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A US gas station pump offering five different AKI octane ratings


The octane rating is a measure of the resistance of gasoline and other fuels to Autoignition_temperature in spark-ignition internal combustion engines.

The octane number of a fuel is measured in a test engine, and is defined by comparison with the mixture of iso-octane and heptane which would have the same anti-knocking capacity as the fuel under test: the percentage, by volume, of iso-octane in that mixture is the octane number of the fuel. For example, gasoline with the same knocking characteristics as a mixture of 90% iso-octane and 10% heptane would have an octane rating of 90. This does not mean that the gasoline contains just iso-octane and heptane in these proportions, but that it has the same detonation resistance properties. Because some fuels are more knock-resistant than iso-octane, the definition has been extended to allow for octane numbers higher than 100.

Octane rating does not relate to the energy content of the fuel (see heating value). It is only a measure of the fuel's tendency to burn in a controlled manner, rather than exploding in an uncontrolled manner.

It is possible for a fuel to have a Research Octane Number (RON) greater than 100, because iso-octane is not the most knock-resistant substance available. Racing fuels, AvGas, liquefied petroleum gas (LPG), and alcohol fuels such as methanol or ethanol may have octane ratings of 110 or significantly higher — ethanol's RON is 129 (102 MON, 116 AKI). Typical "octane booster" gasoline additives include MTBE, ETBE, isooctane and toluene. Lead in the form of tetra-ethyl lead was once a common additive, but since the 1970s, its use in most of the industrialised world has been restricted, and its use is currently limited mostly to aviation gasoline.

Measurement methods

Research Octane Number (RON)

The most common type of octane rating worldwide is the Research Octane Number (RON). RON is determined by running the fuel in a test engine with a variable compression ratio under controlled conditions, and comparing the results with those for mixtures of iso-octane and n-heptane.

Motor Octane Number (MON)

There is another type of octane rating, called Motor Octane Number (MON), or the aviation lean octane rating, which is a better measure of how the fuel behaves when under load as it is done at 900 rpm instead of the 600 rpm of the RON. MON testing uses a similar test engine to that used in RON testing, but with a preheated fuel mixture, a higher engine speed, and variable ignition timing to further stress the fuel's knock resistance. Depending on the composition of the fuel, the MON of a modern gasoline will be about 8 to 10 points lower than the RON. Normally, fuel specifications require both a minimum RON and a minimum MON.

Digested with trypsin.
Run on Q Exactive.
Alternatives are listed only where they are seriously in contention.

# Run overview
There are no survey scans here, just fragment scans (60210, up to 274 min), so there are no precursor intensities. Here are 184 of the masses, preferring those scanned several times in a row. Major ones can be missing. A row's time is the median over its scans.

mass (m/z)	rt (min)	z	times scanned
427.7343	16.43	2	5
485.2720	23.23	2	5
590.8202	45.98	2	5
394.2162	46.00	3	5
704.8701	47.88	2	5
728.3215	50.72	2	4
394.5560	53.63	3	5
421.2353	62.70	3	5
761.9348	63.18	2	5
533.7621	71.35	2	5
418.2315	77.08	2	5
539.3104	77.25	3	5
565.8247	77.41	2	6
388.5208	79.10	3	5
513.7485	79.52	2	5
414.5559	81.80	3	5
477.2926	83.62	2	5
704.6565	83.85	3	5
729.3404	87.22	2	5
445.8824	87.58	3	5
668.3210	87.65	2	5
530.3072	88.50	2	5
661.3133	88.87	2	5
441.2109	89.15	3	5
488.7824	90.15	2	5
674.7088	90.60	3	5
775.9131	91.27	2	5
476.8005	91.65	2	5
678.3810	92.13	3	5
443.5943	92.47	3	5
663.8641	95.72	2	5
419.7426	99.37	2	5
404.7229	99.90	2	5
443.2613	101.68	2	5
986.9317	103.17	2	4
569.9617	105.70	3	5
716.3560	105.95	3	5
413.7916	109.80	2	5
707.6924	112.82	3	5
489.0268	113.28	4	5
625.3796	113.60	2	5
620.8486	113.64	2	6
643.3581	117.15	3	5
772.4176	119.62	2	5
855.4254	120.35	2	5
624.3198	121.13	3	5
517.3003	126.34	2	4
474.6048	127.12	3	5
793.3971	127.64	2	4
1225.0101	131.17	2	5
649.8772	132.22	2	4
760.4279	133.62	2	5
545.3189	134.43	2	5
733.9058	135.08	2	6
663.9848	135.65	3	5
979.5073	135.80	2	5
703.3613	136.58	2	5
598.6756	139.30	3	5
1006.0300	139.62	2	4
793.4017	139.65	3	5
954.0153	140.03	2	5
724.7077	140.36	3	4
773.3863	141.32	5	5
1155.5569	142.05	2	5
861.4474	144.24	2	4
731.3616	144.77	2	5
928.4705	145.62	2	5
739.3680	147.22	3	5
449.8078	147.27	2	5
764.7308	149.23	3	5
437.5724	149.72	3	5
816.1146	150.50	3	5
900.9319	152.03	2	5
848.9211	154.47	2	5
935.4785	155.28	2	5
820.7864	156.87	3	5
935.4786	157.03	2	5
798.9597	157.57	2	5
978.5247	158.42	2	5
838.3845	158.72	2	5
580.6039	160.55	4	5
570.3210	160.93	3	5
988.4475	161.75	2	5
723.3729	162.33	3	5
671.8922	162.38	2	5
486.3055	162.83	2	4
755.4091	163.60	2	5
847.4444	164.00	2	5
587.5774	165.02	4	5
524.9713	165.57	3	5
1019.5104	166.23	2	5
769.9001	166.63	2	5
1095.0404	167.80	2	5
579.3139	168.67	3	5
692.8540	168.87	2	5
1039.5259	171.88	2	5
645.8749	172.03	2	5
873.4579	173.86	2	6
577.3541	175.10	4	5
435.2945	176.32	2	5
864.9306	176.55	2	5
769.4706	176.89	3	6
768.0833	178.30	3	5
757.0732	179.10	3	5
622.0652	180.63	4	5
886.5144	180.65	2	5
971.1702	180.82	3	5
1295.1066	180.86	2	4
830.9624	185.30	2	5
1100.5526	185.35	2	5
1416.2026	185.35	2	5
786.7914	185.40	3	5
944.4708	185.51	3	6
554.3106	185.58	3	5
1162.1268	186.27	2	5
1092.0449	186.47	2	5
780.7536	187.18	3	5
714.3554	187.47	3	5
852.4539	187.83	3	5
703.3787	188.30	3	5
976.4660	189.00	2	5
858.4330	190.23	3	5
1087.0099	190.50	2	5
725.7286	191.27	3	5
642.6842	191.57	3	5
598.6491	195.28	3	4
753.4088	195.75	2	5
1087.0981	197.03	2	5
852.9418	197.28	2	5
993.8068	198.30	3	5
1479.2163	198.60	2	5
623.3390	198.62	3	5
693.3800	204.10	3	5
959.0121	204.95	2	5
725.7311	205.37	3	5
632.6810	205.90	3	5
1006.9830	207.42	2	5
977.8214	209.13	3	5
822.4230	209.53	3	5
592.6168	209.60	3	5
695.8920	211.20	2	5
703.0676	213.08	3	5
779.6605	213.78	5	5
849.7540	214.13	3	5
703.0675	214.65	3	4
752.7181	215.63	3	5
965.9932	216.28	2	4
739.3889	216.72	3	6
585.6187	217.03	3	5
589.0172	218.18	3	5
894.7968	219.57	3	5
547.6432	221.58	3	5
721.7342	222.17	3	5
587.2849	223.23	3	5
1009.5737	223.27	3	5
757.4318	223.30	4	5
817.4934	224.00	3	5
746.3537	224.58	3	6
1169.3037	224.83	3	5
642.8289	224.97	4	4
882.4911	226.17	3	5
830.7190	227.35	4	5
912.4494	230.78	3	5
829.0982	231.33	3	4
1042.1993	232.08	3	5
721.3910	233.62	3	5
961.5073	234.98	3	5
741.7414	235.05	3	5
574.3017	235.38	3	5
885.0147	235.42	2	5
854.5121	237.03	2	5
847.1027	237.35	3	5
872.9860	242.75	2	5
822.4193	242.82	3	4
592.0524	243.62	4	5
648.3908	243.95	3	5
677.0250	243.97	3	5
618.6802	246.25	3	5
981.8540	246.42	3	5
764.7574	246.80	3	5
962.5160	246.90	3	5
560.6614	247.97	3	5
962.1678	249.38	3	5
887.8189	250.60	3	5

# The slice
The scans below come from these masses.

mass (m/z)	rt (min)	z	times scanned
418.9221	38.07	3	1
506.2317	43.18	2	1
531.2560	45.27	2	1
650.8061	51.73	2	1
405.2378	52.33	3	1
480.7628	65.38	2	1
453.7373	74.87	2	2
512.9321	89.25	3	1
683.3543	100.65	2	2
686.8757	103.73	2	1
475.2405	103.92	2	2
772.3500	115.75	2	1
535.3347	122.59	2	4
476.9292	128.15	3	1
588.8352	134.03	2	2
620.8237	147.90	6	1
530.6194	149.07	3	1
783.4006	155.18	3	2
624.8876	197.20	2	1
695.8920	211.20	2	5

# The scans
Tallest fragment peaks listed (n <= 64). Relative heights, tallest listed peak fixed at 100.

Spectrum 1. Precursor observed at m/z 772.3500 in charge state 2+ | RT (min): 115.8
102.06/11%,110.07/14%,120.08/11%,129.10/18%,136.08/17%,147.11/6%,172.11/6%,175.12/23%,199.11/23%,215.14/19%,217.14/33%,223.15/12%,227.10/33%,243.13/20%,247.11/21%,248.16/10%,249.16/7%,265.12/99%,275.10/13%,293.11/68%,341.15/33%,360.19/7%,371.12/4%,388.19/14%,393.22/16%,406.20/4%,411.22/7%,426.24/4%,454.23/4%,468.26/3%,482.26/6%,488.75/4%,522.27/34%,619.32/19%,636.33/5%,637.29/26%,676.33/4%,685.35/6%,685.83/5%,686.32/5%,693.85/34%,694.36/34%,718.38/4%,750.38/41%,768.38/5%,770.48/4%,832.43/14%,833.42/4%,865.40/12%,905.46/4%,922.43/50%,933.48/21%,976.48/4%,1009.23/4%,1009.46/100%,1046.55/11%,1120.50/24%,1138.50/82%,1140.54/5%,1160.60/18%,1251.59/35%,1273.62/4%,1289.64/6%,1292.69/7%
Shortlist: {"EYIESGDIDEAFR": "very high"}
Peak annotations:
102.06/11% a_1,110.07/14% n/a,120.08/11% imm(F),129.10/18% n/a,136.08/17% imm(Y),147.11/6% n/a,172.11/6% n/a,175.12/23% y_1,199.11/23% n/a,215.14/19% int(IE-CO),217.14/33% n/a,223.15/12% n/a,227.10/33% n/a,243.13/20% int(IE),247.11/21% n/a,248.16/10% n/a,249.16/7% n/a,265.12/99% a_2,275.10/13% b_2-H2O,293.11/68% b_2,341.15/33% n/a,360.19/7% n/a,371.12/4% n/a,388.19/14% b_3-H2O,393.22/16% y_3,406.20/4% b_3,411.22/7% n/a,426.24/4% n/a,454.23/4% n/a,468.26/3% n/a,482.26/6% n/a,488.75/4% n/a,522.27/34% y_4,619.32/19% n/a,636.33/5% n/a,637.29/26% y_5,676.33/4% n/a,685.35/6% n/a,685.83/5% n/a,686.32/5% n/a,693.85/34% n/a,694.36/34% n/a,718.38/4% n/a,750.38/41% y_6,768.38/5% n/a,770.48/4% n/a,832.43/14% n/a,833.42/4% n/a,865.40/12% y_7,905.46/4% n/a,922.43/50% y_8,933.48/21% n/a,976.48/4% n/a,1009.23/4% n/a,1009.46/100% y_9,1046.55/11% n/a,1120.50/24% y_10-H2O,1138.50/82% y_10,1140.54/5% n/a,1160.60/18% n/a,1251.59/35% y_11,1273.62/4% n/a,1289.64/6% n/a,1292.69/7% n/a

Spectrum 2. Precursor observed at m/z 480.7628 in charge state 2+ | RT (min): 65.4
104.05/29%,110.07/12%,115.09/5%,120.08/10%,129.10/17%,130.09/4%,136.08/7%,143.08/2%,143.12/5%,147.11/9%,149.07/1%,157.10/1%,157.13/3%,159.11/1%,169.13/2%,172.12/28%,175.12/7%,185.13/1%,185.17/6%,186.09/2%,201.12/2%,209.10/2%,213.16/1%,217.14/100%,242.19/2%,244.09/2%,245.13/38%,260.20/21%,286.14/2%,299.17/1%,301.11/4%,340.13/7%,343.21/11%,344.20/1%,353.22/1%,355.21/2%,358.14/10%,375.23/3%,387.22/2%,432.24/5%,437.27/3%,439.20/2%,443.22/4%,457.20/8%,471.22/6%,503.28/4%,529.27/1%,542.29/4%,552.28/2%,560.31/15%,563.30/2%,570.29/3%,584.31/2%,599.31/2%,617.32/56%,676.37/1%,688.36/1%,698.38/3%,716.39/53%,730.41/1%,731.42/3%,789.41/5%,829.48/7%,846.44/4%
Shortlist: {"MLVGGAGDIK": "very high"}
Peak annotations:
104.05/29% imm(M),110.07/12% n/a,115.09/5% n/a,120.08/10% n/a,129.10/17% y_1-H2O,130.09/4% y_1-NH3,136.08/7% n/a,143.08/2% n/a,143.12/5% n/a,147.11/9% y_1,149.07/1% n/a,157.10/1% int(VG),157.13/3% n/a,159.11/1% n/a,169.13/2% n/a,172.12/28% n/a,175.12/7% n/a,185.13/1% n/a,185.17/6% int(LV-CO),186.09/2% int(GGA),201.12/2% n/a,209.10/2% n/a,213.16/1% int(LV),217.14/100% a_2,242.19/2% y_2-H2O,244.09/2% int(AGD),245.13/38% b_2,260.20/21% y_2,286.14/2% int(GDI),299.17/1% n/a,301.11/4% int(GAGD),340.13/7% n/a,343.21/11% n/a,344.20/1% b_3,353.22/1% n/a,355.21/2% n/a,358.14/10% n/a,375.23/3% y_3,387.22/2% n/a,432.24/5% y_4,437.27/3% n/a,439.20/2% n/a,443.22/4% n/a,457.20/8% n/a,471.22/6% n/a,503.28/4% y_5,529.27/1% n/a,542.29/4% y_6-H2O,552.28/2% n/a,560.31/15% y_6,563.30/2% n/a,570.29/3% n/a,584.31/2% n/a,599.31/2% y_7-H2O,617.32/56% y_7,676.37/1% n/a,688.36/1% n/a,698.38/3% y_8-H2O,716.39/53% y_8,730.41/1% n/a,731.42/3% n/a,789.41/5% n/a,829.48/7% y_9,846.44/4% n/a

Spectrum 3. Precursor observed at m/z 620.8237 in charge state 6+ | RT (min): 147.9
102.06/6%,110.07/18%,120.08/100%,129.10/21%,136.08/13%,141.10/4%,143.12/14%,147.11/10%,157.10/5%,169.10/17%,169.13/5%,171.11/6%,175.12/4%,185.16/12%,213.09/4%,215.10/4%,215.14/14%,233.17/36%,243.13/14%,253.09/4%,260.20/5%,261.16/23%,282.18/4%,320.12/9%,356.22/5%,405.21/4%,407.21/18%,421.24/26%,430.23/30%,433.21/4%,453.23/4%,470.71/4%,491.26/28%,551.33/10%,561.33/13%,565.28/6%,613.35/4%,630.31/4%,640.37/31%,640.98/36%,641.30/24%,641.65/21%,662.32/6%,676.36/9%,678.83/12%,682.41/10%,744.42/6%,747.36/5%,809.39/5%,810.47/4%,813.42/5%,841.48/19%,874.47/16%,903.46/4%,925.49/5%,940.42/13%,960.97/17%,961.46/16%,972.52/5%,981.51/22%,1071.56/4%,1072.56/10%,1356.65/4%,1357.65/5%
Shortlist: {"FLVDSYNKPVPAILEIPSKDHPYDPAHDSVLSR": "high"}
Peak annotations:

Anti-Knock Index (AKI)

In most countries, including all of those of Australia and Europe the "headline" octane rating shown on the pump is the RON, but in Canadamarker, the United Statesmarker and some other countries, the headline number is the average of the RON and the MON, called the Anti-Knock Index (AKI). It may also sometimes be called the Road Octane Number (RdON), Pump Octane Number (PON), or (R+M)/2.

Difference between RON and AKI

Because of the 8 to 10 point difference noted above, the octane rating shown in the United States is 4 to 5 points lower than the rating shown elsewhere in the world for the same fuel. See the table in the following section for a comparison.

Examples of octane ratings

The MON of n-heptane and iso-octane are exactly 0 and 100, by definition. The following table lists octane ratings for various other fuels.[10]

Fuel RON MON AKI
hexadecane -30
n-octane -10
n-heptane (MON 0 by definition) 0
diesel fuel 15–25
2-methylheptane 23
n-hexane 25
2-methylhexane 44
1-heptene 60
n-pentane 62
requirement for a typical two-stroke outboard engine 69 65 67
1-pentene 84
n-butanol 87
n-butane 91
"regular" gasoline in Canada and the US 91–92 82–83 87
"EuroSuper" or "EuroPremium" 95 85–86 90–91
cyclohexane 97
"premium" gasoline in Canada and the US 97-98 88–89 93
"SuperPlus" in Germany, Great Britain and Slovenia 98 89–90 93–94
iso-octane (MON 100 by definition) 100
benzene 101
"BP Ultimate 102" 102 93–94 97–98
t-butanol 103 91 97
ethane 108
propane 110
toluene 111 95 103
E85 gasoline 94-96
xylene 117
isopropanol 118 98 108
ethanol 129 102 116
methanol 133 105 119
methane 135 122 129
hydrogen* > 130 very low


*Hydrogen does not fit well into the normal definitions of octane number. It has a very high RON and a low MON, so that it has low knock resistance in practice, due to its low ignition energy (primarily due to its low dissociation energy) and extremely high flame speed. These traits are highly desirable in rocket engines, but undesirable in Otto-cycle engines. However, as a minor blending component (e.g. in a bi-fuel vehicle), hydrogen raises overall knock resistance. Flame speed is limited by the rest of the component species; hydrogen may reduce knock by contributing its high thermal conductivity